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Guest usctrojanalum

Judgment liens against real property do not get discharged in BK, unless a special motion is made to avoid the lien. This does not always get done because it is not in the normal course of BK. A lot of BK attorneys will charge extra for this motion and the debtor will opt not to have it done.

Most of the time this is not an issue because the debtor outlives the length of the judicial liens (typically about 10 years)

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Wow, Thanks for the response from everyone. At least I have a better understanding. I only wish his attorney had talked to him about the judgments as that was the main reason he went to him in the first place. Who knows, perhaps he did. It is like when my husband goes to the doctor, I ask him what the doctor said and he can't remember.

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Reopen, have each lien removed, and then move on. It is quite easy to do, but it will cost $306 to reopen the case (courrt fee), plus a motion to reopen. Then a motion would be filed to strip each lien. Could get pricey, but the work would be repetitive by your attorney so maybe all liens could be stripped for less than $2000. Likely no appearance would be necessary, because creditors will have no plausible dispute regarding any possible equity.

Judgment liens ALWAYS survive bankruptcy, so anyone with property who has a judgment against them that isn't surrendering should strip the liens if possible (ie to the extent they impair debtor's exemptions).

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  • 4 months later...

My wife had a default JDB over a year ago and she is on title on our house, do they send a notice that there is a lien? i just got two default judgements on Friday of last week and my BK lawyer told me to ask the court for a stay of execution and they gave me 60days, so if we file in the next week or 2 will that quash any coming exections of judgement and keep them from putting a lein on our house? im filing chp 13.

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  • 2 months later...

New question on judgment.  I am currently 21 months into a Chapter 13 BK.  All payments have been prompt.  I applied for an FHA loan on house and when my credit report was pulled it showed a judgment.  The judgment creditor was listed in Schedule F of the BK and did not file a claim.  This was for unsecured debt.  It's looking like HUD is going to deny my loan because the judgment wasn't satisfied, paid, or vacated.  Yet HUD's own rules state they can loan to someone in a Chapter 13 bankruptcy as long as they have paid promptly for at least a year and have permission from the court (which I have).  My debt to income ratio is fine.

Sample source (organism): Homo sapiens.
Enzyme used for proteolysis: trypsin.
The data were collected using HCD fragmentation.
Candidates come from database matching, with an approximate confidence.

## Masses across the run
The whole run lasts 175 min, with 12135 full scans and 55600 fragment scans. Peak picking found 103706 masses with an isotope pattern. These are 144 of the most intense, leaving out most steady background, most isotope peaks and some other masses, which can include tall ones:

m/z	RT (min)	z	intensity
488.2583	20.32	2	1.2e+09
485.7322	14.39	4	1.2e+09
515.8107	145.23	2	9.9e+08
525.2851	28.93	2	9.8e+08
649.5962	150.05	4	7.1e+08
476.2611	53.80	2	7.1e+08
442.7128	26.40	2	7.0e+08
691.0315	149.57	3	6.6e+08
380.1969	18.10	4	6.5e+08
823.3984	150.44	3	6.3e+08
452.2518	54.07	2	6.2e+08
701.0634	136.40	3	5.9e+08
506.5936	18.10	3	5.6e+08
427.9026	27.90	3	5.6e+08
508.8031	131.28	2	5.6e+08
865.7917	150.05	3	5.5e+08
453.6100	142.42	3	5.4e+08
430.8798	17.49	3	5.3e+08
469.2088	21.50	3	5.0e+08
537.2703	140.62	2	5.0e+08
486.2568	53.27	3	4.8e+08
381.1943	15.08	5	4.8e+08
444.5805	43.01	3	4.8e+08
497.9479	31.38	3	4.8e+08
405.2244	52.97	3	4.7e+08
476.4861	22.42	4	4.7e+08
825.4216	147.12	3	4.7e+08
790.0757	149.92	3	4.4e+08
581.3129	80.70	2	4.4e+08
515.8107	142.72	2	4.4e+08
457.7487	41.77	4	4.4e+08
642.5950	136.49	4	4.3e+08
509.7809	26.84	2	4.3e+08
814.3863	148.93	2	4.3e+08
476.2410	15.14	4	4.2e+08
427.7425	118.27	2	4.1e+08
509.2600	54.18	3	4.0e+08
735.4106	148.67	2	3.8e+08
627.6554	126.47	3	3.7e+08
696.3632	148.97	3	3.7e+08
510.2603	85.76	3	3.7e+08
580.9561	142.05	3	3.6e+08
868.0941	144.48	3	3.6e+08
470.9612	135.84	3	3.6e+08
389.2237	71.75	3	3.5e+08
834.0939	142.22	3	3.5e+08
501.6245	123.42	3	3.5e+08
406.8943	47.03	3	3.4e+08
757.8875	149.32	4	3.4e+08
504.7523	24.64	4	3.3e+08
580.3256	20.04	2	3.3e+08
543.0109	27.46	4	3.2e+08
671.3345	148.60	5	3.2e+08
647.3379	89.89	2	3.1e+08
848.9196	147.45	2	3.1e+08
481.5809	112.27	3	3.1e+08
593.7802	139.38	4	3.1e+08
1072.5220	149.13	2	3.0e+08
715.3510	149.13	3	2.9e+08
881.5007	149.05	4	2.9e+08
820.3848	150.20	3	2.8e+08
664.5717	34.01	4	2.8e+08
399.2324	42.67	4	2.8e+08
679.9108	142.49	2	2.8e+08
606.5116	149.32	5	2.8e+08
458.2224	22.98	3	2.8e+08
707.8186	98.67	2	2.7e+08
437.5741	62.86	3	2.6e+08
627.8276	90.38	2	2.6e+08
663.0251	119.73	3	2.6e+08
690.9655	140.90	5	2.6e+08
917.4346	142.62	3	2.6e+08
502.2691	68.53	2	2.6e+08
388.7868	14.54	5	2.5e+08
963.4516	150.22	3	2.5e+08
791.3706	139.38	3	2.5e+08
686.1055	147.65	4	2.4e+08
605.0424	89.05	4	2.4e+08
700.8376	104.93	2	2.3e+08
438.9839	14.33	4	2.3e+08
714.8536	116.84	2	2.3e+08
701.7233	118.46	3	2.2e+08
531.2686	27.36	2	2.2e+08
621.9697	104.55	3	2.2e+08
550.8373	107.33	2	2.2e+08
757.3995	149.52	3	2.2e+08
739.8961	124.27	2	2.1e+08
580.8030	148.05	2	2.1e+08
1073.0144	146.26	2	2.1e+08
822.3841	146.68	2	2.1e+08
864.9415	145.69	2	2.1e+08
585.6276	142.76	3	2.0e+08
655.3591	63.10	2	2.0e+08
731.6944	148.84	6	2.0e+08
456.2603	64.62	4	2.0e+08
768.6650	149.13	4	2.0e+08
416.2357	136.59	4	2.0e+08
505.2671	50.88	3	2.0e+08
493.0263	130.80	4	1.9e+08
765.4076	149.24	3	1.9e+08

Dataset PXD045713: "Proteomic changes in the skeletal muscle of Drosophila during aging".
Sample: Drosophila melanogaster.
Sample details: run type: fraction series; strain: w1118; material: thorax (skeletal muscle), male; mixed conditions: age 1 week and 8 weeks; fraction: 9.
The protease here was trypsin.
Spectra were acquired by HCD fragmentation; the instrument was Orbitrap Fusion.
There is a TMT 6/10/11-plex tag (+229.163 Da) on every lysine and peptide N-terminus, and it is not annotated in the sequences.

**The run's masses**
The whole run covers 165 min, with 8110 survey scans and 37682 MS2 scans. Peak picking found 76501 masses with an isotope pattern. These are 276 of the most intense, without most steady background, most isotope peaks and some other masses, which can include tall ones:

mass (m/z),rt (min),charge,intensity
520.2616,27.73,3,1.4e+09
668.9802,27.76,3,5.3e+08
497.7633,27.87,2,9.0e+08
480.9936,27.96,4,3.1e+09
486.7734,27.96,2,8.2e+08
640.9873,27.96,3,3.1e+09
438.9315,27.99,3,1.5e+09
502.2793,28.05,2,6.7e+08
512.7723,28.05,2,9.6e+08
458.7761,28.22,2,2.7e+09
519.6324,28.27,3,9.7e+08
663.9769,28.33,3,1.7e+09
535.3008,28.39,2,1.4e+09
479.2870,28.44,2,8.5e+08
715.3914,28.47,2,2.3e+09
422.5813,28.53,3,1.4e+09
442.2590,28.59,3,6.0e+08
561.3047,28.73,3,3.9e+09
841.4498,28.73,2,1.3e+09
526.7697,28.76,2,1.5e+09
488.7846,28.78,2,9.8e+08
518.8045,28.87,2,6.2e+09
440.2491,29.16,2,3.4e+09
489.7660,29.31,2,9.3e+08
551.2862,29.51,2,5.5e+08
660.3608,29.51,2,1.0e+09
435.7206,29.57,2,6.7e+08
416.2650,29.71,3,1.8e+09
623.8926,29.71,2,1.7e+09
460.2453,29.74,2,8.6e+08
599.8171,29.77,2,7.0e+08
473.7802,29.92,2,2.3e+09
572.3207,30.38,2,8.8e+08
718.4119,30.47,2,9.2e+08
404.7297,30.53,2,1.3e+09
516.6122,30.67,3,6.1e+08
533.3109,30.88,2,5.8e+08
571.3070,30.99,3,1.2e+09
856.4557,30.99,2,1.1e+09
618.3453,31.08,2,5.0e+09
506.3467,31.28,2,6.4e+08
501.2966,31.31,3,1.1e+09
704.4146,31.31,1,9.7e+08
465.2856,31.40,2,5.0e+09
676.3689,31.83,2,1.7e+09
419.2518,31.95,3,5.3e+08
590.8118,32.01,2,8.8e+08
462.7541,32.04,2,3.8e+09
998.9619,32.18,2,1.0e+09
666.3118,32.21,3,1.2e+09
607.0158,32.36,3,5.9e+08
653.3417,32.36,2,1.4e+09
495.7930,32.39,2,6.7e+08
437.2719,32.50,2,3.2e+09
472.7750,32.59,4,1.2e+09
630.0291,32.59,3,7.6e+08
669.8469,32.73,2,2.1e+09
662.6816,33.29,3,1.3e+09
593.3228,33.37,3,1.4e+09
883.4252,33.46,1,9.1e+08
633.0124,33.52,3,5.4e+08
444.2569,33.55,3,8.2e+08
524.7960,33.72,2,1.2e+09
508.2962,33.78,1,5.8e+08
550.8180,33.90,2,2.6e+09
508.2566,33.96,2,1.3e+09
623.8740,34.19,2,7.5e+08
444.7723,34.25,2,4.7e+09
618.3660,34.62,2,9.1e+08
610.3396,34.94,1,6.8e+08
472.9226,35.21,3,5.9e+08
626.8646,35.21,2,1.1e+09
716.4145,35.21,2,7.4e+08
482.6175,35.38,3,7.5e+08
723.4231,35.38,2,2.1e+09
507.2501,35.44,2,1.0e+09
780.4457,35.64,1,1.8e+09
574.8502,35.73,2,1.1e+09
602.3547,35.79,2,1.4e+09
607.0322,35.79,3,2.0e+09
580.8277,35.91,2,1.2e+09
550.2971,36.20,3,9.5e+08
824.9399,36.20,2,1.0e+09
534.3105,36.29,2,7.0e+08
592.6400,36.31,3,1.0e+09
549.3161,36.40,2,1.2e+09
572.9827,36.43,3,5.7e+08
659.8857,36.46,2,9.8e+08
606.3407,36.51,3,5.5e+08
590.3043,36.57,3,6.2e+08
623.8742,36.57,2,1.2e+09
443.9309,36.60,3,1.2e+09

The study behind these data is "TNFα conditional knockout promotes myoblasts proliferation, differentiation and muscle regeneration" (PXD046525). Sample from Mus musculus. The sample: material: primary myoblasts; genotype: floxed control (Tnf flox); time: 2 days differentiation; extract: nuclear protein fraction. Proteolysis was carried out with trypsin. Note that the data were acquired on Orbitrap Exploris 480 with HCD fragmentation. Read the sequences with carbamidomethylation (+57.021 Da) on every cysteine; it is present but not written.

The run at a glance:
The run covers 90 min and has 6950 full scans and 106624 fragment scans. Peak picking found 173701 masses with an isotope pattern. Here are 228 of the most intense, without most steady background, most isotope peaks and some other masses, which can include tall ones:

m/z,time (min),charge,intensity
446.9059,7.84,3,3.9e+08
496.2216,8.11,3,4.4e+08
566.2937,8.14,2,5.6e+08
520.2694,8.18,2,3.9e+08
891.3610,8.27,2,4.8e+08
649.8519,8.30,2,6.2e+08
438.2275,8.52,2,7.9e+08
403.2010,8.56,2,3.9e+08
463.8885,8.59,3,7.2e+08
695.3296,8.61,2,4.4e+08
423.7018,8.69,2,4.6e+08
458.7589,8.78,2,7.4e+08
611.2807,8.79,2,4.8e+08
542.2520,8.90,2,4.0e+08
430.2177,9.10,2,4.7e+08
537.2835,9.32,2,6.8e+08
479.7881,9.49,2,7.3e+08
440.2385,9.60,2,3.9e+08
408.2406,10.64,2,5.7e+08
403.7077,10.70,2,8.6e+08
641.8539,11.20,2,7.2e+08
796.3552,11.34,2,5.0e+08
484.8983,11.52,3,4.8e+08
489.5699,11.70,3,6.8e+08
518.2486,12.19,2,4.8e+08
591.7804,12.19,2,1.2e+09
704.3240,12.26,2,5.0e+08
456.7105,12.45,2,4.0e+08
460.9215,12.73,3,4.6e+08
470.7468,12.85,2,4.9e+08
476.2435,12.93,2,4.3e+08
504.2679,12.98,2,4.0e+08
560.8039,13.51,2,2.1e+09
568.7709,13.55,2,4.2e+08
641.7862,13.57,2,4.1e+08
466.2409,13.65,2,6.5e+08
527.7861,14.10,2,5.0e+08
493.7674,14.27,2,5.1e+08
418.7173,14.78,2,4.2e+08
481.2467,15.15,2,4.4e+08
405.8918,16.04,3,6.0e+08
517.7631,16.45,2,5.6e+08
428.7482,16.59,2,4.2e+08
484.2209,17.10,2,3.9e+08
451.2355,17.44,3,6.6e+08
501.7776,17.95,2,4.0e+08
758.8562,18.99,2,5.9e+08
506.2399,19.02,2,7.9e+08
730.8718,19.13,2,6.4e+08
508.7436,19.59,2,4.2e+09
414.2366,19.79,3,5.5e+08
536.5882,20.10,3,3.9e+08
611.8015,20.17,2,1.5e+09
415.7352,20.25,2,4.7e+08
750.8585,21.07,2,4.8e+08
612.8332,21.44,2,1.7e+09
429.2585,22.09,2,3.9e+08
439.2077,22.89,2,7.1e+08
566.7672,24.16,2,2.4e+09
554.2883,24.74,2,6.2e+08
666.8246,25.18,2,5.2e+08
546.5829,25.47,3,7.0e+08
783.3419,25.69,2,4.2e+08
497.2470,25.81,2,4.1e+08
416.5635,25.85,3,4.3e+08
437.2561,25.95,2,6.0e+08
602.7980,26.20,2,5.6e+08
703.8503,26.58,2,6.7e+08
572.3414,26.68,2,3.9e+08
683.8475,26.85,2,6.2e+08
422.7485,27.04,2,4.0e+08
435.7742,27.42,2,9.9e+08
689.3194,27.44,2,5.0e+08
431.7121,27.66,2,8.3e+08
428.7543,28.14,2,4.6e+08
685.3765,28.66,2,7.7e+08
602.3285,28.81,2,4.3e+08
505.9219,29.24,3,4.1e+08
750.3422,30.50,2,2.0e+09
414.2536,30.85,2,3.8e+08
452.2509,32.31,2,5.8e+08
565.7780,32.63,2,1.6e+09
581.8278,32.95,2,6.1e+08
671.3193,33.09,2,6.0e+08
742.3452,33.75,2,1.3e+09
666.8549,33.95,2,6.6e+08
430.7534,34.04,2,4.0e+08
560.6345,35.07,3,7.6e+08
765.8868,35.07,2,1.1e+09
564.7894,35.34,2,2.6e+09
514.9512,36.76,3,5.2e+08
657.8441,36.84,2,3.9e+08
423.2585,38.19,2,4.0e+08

How to I solve this conundrum?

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It's looking like HUD is going to deny my loan because the judgment wasn't satisfied, paid, or vacated.  Yet HUD's own rules state they can loan to someone in a Chapter 13 bankruptcy as long as they have paid promptly for at least a year and have permission from the court (which I have).  My debt to income ratio is fine.How to I solve this conundrum?

Simple. 

 

The problem is not the credit report.  It is the recording of the judgment at the county recorder's office.  It is the recording that came up when the title company did its "bring down" report.  The recorded judgment is a lien against the property.  HUD is worried that if it loans the $$ it will sit behind the judgment lien. 

 

I assume this is your homestead residence.  File a Motion to avoid the judgment lien under 11 USC 522(f) since it impairs the homestead exemption.  Once the Motion is granted get a Certified Copy of the Order and take it to the title company.  Problem solved.  If you do not have an attny, find one, as doing this Motion by yourself is just asking to screw it up.

 

Des.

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  • 1 month later...
  • 2 weeks later...

I believe that there is a three question "test on whether the judgment can get removed:

 

  • Did the judgment come about as a result of a court ordered lien?
  • Are you eligible to claim an equity exemption in the home?
  • If the property were sold would that result in an impairment in the amount of the equity exemption?

 

Poster are correct in that it is not a normal filing with the Trustee, therefore a BK attorney may charge you for filing it.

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  • 4 weeks later...

General rule: debts are discharged, lien survive bankruptcy.  A judgment in or transferred into a county you own real property creates a lien on that property.  Therefore, it is worth the extra $ to have your attorney strip the liens, whether it be a Chapter 7 or Chapter 13.

 

You have to strip them or future mortgage companies and settlement companies will cause you hell later! 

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  • 1 year later...

New question on judgment.  I am currently 21 months into a Chapter 13 BK.  All payments have been prompt.  I applied for an FHA loan on house and when my credit report was pulled it showed a judgment.  The judgment creditor was listed in Schedule F of the BK and did not file a claim.  This was for unsecured debt.  It's looking like HUD is going to deny my loan because the judgment wasn't satisfied, paid, or vacated.  Yet HUD's own rules state they can loan to someone in a Chapter 13 bankruptcy as long as they have paid promptly for at least a year and have permission from the court (which I have).  My debt to income ratio is fine.

 

How to I solve this conundrum?

This very same thing is happening to me 3 years into CH13.  Though it's a judgment sitting out there with no property to collect on, and creditors are part of the repayment plan.  I can't work with the creditors to pay it off, and can't qualify because of FHA rules.  Did you ever get around this?